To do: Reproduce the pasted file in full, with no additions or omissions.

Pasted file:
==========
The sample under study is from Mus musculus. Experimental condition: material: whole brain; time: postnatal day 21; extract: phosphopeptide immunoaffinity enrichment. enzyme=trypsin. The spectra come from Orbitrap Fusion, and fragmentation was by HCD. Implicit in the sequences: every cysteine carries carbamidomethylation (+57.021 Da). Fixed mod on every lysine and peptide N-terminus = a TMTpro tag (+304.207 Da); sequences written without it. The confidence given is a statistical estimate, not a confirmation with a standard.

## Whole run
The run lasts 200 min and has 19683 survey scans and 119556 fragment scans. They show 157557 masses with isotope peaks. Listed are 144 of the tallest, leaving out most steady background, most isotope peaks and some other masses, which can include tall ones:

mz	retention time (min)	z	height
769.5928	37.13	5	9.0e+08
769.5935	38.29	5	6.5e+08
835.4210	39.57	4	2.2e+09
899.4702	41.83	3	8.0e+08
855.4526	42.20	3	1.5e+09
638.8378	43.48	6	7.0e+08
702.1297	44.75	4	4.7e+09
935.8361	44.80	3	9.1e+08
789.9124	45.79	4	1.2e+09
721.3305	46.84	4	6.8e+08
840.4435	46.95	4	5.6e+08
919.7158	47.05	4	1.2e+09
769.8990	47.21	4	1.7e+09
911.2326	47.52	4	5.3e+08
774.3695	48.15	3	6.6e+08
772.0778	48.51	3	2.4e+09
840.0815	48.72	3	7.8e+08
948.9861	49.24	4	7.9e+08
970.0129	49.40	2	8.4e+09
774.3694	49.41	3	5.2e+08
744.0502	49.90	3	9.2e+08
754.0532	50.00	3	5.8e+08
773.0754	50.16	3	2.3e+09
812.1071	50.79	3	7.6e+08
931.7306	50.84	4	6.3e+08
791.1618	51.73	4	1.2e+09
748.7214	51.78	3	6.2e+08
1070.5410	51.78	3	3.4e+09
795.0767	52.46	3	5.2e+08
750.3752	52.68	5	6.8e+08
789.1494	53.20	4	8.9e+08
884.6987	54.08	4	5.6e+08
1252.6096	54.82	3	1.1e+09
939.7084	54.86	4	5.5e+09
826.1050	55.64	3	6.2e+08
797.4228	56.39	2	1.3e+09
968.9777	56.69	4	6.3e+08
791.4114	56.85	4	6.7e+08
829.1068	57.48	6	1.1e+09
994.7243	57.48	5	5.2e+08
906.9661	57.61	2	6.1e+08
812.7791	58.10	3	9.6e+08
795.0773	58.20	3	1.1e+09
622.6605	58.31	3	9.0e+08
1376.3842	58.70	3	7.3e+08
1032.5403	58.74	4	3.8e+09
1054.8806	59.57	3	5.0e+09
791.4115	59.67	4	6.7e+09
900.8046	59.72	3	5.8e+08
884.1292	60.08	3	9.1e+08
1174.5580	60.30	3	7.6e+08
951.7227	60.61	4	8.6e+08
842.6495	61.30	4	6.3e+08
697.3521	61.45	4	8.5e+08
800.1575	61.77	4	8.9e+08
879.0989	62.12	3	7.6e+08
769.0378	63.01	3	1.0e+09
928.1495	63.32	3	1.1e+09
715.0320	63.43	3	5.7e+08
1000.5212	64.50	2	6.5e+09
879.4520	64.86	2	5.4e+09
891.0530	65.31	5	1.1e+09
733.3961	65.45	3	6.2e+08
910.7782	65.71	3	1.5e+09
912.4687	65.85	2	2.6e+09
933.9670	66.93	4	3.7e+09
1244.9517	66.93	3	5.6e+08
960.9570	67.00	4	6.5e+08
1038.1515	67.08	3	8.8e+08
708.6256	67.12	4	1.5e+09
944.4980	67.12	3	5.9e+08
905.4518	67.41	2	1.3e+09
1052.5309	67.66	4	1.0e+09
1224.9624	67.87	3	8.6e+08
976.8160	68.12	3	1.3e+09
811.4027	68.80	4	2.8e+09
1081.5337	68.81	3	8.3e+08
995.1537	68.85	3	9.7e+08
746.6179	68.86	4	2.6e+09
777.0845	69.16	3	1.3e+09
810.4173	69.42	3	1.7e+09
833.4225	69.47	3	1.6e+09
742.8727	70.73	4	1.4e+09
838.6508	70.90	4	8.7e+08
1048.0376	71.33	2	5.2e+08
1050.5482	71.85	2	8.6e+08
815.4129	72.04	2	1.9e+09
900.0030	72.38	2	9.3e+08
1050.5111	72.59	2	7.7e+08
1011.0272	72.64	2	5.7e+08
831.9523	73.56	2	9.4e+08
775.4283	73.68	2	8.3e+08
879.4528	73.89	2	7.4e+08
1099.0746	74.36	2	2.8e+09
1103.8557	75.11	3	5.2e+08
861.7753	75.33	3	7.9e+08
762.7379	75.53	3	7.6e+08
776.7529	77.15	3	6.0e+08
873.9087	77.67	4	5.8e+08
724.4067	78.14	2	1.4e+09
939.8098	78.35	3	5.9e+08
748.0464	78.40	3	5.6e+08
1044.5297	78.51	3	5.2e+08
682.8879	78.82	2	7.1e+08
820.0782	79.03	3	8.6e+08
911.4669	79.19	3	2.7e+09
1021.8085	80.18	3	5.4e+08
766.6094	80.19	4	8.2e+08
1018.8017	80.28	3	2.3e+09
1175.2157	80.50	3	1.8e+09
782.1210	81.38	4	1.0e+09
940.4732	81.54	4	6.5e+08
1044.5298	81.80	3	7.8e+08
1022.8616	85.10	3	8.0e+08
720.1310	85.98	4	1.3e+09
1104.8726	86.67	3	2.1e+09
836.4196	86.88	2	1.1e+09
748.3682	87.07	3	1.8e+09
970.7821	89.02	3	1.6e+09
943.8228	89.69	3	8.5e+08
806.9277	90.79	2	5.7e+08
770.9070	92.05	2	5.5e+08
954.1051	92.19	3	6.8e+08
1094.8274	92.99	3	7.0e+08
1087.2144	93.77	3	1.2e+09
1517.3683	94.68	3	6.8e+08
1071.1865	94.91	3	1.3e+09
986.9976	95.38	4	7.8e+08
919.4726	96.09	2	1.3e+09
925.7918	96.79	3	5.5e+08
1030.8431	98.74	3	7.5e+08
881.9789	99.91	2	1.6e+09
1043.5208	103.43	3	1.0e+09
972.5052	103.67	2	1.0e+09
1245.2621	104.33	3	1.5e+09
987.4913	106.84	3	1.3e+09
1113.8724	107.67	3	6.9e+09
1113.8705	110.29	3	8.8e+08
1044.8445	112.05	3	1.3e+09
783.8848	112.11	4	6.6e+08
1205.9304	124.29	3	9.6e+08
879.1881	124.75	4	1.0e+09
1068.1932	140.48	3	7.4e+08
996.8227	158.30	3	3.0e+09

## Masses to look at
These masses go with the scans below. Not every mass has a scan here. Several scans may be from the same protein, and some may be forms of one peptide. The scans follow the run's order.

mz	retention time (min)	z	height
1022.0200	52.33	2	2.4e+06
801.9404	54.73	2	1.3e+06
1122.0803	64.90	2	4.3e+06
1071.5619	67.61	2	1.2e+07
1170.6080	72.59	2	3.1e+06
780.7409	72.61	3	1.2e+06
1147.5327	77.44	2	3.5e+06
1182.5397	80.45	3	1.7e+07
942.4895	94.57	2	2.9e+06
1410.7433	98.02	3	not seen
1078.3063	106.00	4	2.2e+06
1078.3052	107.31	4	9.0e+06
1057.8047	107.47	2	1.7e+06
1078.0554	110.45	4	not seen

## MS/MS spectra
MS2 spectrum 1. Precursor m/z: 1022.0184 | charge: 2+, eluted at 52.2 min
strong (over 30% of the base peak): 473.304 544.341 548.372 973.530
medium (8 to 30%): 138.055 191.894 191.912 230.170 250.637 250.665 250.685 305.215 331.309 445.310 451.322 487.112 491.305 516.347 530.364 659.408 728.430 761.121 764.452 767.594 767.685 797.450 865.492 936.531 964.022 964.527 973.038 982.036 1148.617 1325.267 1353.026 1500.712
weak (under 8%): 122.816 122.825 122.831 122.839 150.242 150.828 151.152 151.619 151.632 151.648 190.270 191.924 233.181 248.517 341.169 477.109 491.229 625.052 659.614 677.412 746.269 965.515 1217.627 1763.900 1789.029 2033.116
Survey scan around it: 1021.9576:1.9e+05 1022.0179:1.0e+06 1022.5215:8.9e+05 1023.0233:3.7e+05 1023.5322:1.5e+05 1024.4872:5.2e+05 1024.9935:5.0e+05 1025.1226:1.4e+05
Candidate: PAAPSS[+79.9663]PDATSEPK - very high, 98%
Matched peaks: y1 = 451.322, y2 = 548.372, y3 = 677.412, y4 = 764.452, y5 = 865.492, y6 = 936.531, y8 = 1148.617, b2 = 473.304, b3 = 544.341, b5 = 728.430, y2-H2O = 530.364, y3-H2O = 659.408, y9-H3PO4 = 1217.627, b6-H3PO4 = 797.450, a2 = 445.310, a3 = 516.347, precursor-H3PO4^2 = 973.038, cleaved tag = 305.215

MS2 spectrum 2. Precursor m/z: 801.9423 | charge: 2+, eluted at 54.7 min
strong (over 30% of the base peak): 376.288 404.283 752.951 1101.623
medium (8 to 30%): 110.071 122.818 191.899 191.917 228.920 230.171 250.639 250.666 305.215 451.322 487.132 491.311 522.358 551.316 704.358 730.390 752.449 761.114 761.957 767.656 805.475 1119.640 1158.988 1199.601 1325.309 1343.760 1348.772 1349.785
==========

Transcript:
The sample under study is from Mus musculus. Experimental condition: material: whole brain; time: postnatal day 21; extract: phosphopeptide immunoaffinity enrichment. enzyme=trypsin. The spectra come from Orbitrap Fusion, and fragmentation was by HCD. Implicit in the sequences: every cysteine carries carbamidomethylation (+57.021 Da). Fixed mod on every lysine and peptide N-terminus = a TMTpro tag (+304.207 Da); sequences written without it. The confidence given is a statistical estimate, not a confirmation with a standard.

## Whole run
The run lasts 200 min and has 19683 survey scans and 119556 fragment scans. They show 157557 masses with isotope peaks. Listed are 144 of the tallest, leaving out most steady background, most isotope peaks and some other masses, which can include tall ones:

mz	retention time (min)	z	height
769.5928	37.13	5	9.0e+08
769.5935	38.29	5	6.5e+08
835.4210	39.57	4	2.2e+09
899.4702	41.83	3	8.0e+08
855.4526	42.20	3	1.5e+09
638.8378	43.48	6	7.0e+08
702.1297	44.75	4	4.7e+09
935.8361	44.80	3	9.1e+08
789.9124	45.79	4	1.2e+09
721.3305	46.84	4	6.8e+08
840.4435	46.95	4	5.6e+08
919.7158	47.05	4	1.2e+09
769.8990	47.21	4	1.7e+09
911.2326	47.52	4	5.3e+08
774.3695	48.15	3	6.6e+08
772.0778	48.51	3	2.4e+09
840.0815	48.72	3	7.8e+08
948.9861	49.24	4	7.9e+08
970.0129	49.40	2	8.4e+09
774.3694	49.41	3	5.2e+08
744.0502	49.90	3	9.2e+08
754.0532	50.00	3	5.8e+08
773.0754	50.16	3	2.3e+09
812.1071	50.79	3	7.6e+08
931.7306	50.84	4	6.3e+08
791.1618	51.73	4	1.2e+09
748.7214	51.78	3	6.2e+08
1070.5410	51.78	3	3.4e+09
795.0767	52.46	3	5.2e+08
750.3752	52.68	5	6.8e+08
789.1494	53.20	4	8.9e+08
884.6987	54.08	4	5.6e+08
1252.6096	54.82	3	1.1e+09
939.7084	54.86	4	5.5e+09
826.1050	55.64	3	6.2e+08
797.4228	56.39	2	1.3e+09
968.9777	56.69	4	6.3e+08
791.4114	56.85	4	6.7e+08
829.1068	57.48	6	1.1e+09
994.7243	57.48	5	5.2e+08
906.9661	57.61	2	6.1e+08
812.7791	58.10	3	9.6e+08
795.0773	58.20	3	1.1e+09
622.6605	58.31	3	9.0e+08
1376.3842	58.70	3	7.3e+08
1032.5403	58.74	4	3.8e+09
1054.8806	59.57	3	5.0e+09
791.4115	59.67	4	6.7e+09
900.8046	59.72	3	5.8e+08
884.1292	60.08	3	9.1e+08
1174.5580	60.30	3	7.6e+08
951.7227	60.61	4	8.6e+08
842.6495	61.30	4	6.3e+08
697.3521	61.45	4	8.5e+08
800.1575	61.77	4	8.9e+08
879.0989	62.12	3	7.6e+08
769.0378	63.01	3	1.0e+09
928.1495	63.32	3	1.1e+09
715.0320	63.43	3	5.7e+08
1000.5212	64.50	2	6.5e+09
879.4520	64.86	2	5.4e+09
891.0530	65.31	5	1.1e+09
733.3961	65.45	3	6.2e+08
910.7782	65.71	3	1.5e+09
912.4687	65.85	2	2.6e+09
933.9670	66.93	4	3.7e+09
1244.9517	66.93	3	5.6e+08
960.9570	67.00	4	6.5e+08
1038.1515	67.08	3	8.8e+08
708.6256	67.12	4	1.5e+09
944.4980	67.12	3	5.9e+08
905.4518	67.41	2	1.3e+09
1052.5309	67.66	4	1.0e+09
1224.9624	67.87	3	8.6e+08
976.8160	68.12	3	1.3e+09
811.4027	68.80	4	2.8e+09
1081.5337	68.81	3	8.3e+08
995.1537	68.85	3	9.7e+08
746.6179	68.86	4	2.6e+09
777.0845	69.16	3	1.3e+09
810.4173	69.42	3	1.7e+09
833.4225	69.47	3	1.6e+09
742.8727	70.73	4	1.4e+09
838.6508	70.90	4	8.7e+08
1048.0376	71.33	2	5.2e+08
1050.5482	71.85	2	8.6e+08
815.4129	72.04	2	1.9e+09
900.0030	72.38	2	9.3e+08
1050.5111	72.59	2	7.7e+08
1011.0272	72.64	2	5.7e+08
831.9523	73.56	2	9.4e+08
775.4283	73.68	2	8.3e+08
879.4528	73.89	2	7.4e+08
1099.0746	74.36	2	2.8e+09
1103.8557	75.11	3	5.2e+08
861.7753	75.33	3	7.9e+08
762.7379	75.53	3	7.6e+08
776.7529	77.15	3	6.0e+08
873.9087	77.67	4	5.8e+08
724.4067	78.14	2	1.4e+09
939.8098	78.35	3	5.9e+08
748.0464	78.40	3	5.6e+08
1044.5297	78.51	3	5.2e+08
682.8879	78.82	2	7.1e+08
820.0782	79.03	3	8.6e+08
911.4669	79.19	3	2.7e+09
1021.8085	80.18	3	5.4e+08
766.6094	80.19	4	8.2e+08
1018.8017	80.28	3	2.3e+09
1175.2157	80.50	3	1.8e+09
782.1210	81.38	4	1.0e+09
940.4732	81.54	4	6.5e+08
1044.5298	81.80	3	7.8e+08
1022.8616	85.10	3	8.0e+08
720.1310	85.98	4	1.3e+09
1104.8726	86.67	3	2.1e+09
836.4196	86.88	2	1.1e+09
748.3682	87.07	3	1.8e+09
970.7821	89.02	3	1.6e+09
943.8228	89.69	3	8.5e+08
806.9277	90.79	2	5.7e+08
770.9070	92.05	2	5.5e+08
954.1051	92.19	3	6.8e+08
1094.8274	92.99	3	7.0e+08
1087.2144	93.77	3	1.2e+09
1517.3683	94.68	3	6.8e+08
1071.1865	94.91	3	1.3e+09
986.9976	95.38	4	7.8e+08
919.4726	96.09	2	1.3e+09
925.7918	96.79	3	5.5e+08
1030.8431	98.74	3	7.5e+08
881.9789	99.91	2	1.6e+09
1043.5208	103.43	3	1.0e+09
972.5052	103.67	2	1.0e+09
1245.2621	104.33	3	1.5e+09
987.4913	106.84	3	1.3e+09
1113.8724	107.67	3	6.9e+09
1113.8705	110.29	3	8.8e+08
1044.8445	112.05	3	1.3e+09
783.8848	112.11	4	6.6e+08
1205.9304	124.29	3	9.6e+08
879.1881	124.75	4	1.0e+09
1068.1932	140.48	3	7.4e+08
996.8227	158.30	3	3.0e+09

## Masses to look at
These masses go with the scans below. Not every mass has a scan here. Several scans may be from the same protein, and some may be forms of one peptide. The scans follow the run's order.

mz	retention time (min)	z	height
1022.0200	52.33	2	2.4e+06
801.9404	54.73	2	1.3e+06
1122.0803	64.90	2	4.3e+06
1071.5619	67.61	2	1.2e+07
1170.6080	72.59	2	3.1e+06
780.7409	72.61	3	1.2e+06
1147.5327	77.44	2	3.5e+06
1182.5397	80.45	3	1.7e+07
942.4895	94.57	2	2.9e+06
1410.7433	98.02	3	not seen
1078.3063	106.00	4	2.2e+06
1078.3052	107.31	4	9.0e+06
1057.8047	107.47	2	1.7e+06
1078.0554	110.45	4	not seen

## MS/MS spectra
MS2 spectrum 1. Precursor m/z: 1022.0184 | charge: 2+, eluted at 52.2 min
strong (over 30% of the base peak): 473.304 544.341 548.372 973.530
medium (8 to 30%): 138.055 191.894 191.912 230.170 250.637 250.665 250.685 305.215 331.309 445.310 451.322 487.112 491.305 516.347 530.364 659.408 728.430 761.121 764.452 767.594 767.685 797.450 865.492 936.531 964.022 964.527 973.038 982.036 1148.617 1325.267 1353.026 1500.712
weak (under 8%): 122.816 122.825 122.831 122.839 150.242 150.828 151.152 151.619 151.632 151.648 190.270 191.924 233.181 248.517 341.169 477.109 491.229 625.052 659.614 677.412 746.269 965.515 1217.627 1763.900 1789.029 2033.116
Survey scan around it: 1021.9576:1.9e+05 1022.0179:1.0e+06 1022.5215:8.9e+05 1023.0233:3.7e+05 1023.5322:1.5e+05 1024.4872:5.2e+05 1024.9935:5.0e+05 1025.1226:1.4e+05
Candidate: PAAPSS[+79.9663]PDATSEPK - very high, 98%
Matched peaks: y1 = 451.322, y2 = 548.372, y3 = 677.412, y4 = 764.452, y5 = 865.492, y6 = 936.531, y8 = 1148.617, b2 = 473.304, b3 = 544.341, b5 = 728.430, y2-H2O = 530.364, y3-H2O = 659.408, y9-H3PO4 = 1217.627, b6-H3PO4 = 797.450, a2 = 445.310, a3 = 516.347, precursor-H3PO4^2 = 973.038, cleaved tag = 305.215

MS2 spectrum 2. Precursor m/z: 801.9423 | charge: 2+, eluted at 54.7 min
strong (over 30% of the base peak): 376.288 404.283 752.951 1101.623
medium (8 to 30%): 110.071 122.818 191.899 191.917 228.920 230.171 250.639 250.666 305.215 451.322 487.132 491.311 522.358 551.316 704.358 730.390 752.449 761.114 761.957 767.656 805.475 1119.640 1158.988 1199.601 1325.309 1343.760 1348.772 1349.785